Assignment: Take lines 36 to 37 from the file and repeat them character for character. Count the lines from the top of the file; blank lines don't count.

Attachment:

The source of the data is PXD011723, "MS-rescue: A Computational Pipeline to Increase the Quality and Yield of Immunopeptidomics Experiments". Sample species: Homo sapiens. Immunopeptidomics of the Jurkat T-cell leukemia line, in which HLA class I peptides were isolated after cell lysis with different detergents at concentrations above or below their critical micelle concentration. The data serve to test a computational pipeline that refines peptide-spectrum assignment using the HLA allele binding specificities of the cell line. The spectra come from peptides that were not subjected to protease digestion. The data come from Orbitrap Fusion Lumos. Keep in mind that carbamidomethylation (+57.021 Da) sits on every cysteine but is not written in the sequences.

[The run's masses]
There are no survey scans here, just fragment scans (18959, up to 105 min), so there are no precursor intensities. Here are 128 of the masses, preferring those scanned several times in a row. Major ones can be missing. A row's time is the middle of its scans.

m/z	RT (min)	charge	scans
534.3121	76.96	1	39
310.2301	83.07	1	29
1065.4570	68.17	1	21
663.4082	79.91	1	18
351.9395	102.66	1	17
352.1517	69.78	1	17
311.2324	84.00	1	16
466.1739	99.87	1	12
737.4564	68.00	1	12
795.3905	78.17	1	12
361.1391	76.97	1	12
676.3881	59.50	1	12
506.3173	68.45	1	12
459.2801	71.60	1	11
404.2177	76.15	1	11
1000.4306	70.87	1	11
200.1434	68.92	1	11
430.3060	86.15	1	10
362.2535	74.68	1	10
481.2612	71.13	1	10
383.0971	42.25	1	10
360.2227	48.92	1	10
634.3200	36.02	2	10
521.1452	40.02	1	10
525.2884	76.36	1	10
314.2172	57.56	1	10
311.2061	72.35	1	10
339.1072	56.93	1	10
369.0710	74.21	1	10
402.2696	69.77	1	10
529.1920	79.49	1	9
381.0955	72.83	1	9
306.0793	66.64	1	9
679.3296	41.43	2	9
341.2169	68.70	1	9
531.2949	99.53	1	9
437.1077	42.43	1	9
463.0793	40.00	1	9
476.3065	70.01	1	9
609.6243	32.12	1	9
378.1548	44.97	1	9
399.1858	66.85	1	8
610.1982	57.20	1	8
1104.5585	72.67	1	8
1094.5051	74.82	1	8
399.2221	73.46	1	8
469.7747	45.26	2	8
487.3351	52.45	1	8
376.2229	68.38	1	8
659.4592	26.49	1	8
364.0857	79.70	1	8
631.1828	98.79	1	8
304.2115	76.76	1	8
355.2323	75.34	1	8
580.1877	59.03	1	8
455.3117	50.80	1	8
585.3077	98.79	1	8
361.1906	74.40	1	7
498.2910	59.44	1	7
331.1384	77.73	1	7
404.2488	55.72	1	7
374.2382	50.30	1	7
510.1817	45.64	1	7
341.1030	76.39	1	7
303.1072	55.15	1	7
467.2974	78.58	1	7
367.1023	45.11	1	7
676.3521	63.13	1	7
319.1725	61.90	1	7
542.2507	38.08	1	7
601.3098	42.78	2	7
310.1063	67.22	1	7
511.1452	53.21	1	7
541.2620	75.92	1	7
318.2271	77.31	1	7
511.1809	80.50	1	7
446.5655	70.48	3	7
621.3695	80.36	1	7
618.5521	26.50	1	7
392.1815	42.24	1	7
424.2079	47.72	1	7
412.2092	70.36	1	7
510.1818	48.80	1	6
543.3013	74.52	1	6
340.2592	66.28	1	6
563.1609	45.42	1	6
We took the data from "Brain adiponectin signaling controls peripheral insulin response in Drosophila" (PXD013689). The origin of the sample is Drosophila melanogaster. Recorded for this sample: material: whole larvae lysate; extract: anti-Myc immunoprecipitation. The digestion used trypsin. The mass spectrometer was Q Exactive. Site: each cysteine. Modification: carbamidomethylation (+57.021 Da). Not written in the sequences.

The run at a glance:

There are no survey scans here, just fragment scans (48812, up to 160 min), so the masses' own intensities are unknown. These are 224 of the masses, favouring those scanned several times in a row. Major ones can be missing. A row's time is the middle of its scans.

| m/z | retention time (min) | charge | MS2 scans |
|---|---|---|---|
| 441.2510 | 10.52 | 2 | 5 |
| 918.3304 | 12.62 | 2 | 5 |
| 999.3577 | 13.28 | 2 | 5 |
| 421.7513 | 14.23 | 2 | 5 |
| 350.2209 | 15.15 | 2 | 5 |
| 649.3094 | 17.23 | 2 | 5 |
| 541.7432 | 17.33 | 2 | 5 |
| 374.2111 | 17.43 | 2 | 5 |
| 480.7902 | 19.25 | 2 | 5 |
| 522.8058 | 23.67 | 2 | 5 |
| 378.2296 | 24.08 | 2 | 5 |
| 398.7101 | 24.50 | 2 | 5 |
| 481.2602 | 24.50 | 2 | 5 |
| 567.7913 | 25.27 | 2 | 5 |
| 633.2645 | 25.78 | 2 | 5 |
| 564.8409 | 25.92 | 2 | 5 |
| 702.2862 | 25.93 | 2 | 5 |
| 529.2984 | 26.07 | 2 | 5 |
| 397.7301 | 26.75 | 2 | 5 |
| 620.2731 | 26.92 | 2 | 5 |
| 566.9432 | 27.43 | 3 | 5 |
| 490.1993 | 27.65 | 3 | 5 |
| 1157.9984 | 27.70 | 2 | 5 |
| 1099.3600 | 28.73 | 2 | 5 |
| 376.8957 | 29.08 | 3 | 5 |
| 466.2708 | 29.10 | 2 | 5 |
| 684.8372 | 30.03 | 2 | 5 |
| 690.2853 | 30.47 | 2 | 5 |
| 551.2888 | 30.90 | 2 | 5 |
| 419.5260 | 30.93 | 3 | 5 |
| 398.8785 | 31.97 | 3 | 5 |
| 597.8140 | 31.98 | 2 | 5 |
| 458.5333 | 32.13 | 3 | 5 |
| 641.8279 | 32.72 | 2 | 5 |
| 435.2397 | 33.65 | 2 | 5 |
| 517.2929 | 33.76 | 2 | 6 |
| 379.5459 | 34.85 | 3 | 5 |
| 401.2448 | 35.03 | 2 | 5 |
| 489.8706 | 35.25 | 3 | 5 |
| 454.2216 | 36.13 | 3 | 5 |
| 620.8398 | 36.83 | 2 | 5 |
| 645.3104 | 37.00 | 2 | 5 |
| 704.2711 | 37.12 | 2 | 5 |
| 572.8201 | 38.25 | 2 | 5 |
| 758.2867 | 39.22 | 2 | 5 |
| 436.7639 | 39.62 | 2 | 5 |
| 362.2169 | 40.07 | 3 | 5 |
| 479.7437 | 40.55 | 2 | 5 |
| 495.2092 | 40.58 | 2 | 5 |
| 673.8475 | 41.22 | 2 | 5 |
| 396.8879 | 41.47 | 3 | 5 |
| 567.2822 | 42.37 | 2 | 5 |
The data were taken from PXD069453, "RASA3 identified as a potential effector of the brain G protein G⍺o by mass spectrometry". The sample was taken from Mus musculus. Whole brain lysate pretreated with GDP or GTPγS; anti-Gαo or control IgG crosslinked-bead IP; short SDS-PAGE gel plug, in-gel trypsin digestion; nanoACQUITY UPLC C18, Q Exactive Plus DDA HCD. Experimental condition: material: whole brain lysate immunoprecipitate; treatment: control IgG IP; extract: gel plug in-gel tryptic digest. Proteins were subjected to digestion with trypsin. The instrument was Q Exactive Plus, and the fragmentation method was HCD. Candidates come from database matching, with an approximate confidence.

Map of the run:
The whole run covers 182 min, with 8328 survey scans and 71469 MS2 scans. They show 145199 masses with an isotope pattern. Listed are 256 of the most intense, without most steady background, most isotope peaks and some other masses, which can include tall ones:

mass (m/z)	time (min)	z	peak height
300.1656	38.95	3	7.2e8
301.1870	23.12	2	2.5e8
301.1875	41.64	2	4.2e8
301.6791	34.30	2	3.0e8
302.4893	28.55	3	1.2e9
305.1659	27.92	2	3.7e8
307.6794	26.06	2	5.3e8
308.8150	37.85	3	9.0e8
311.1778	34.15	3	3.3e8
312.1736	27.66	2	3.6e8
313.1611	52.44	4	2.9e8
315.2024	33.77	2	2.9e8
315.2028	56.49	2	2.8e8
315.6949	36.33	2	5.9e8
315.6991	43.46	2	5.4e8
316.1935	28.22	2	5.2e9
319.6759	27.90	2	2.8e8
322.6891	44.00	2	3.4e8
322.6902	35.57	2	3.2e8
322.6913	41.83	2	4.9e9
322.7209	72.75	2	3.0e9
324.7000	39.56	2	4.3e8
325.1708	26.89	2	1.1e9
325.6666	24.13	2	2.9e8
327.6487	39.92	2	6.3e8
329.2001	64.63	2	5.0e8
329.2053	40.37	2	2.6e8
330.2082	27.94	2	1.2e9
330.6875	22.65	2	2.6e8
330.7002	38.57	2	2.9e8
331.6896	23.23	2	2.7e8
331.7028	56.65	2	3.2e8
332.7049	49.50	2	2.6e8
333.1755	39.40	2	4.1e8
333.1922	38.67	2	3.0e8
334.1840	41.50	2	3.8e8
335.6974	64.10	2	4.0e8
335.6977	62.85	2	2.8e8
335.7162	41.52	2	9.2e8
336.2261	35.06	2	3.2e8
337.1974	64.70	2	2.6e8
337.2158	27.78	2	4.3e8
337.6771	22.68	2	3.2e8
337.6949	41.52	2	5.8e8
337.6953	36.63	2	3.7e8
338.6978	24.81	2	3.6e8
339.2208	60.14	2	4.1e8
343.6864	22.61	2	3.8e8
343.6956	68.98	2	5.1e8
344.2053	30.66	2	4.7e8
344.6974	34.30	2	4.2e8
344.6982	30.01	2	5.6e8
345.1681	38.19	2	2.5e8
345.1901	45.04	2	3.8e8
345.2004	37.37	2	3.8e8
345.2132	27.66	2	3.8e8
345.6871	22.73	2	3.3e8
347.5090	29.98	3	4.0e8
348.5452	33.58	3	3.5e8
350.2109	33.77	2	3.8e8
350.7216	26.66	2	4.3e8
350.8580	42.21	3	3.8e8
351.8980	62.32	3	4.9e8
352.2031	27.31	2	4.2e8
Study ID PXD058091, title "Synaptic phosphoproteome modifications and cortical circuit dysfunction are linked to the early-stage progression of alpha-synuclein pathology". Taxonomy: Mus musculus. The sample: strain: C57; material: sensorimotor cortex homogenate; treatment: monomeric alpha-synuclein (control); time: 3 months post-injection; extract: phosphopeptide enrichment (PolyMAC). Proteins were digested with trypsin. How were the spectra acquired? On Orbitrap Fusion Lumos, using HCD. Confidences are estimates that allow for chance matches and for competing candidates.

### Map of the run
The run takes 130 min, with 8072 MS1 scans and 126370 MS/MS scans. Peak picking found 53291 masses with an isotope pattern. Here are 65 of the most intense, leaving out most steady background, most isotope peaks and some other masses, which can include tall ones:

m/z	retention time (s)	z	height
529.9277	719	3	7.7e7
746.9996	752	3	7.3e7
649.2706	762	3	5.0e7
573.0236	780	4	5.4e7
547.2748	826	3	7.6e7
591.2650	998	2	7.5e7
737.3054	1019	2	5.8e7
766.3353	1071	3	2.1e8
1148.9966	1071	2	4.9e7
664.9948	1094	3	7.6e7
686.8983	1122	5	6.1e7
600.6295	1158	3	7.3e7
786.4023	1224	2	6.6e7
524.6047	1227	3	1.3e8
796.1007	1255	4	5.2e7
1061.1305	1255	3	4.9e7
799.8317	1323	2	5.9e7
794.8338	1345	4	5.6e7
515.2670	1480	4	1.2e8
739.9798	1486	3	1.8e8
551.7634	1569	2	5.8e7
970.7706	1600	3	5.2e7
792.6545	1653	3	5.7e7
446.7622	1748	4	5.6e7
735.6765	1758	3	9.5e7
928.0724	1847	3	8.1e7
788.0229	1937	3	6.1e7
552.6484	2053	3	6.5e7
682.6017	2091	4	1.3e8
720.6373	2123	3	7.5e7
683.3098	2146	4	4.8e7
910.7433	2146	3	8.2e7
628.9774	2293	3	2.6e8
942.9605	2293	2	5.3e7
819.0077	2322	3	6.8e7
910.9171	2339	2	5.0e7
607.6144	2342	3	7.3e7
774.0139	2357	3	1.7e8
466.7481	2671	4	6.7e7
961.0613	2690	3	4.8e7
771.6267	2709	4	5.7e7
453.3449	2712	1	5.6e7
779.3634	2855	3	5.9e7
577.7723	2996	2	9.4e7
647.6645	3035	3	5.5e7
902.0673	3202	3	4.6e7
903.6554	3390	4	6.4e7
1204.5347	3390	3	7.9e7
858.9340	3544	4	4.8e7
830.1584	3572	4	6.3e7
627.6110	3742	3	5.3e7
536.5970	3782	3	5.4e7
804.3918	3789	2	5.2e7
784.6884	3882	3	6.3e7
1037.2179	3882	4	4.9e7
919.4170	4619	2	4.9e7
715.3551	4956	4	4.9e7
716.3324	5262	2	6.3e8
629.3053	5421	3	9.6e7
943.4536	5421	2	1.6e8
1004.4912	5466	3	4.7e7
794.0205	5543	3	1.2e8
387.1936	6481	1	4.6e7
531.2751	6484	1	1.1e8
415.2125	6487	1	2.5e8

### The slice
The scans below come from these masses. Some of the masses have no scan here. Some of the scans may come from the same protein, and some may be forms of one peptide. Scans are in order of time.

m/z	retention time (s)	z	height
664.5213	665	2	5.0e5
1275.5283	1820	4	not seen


381.0955	72.83	1	9
306.0793	66.64	1	9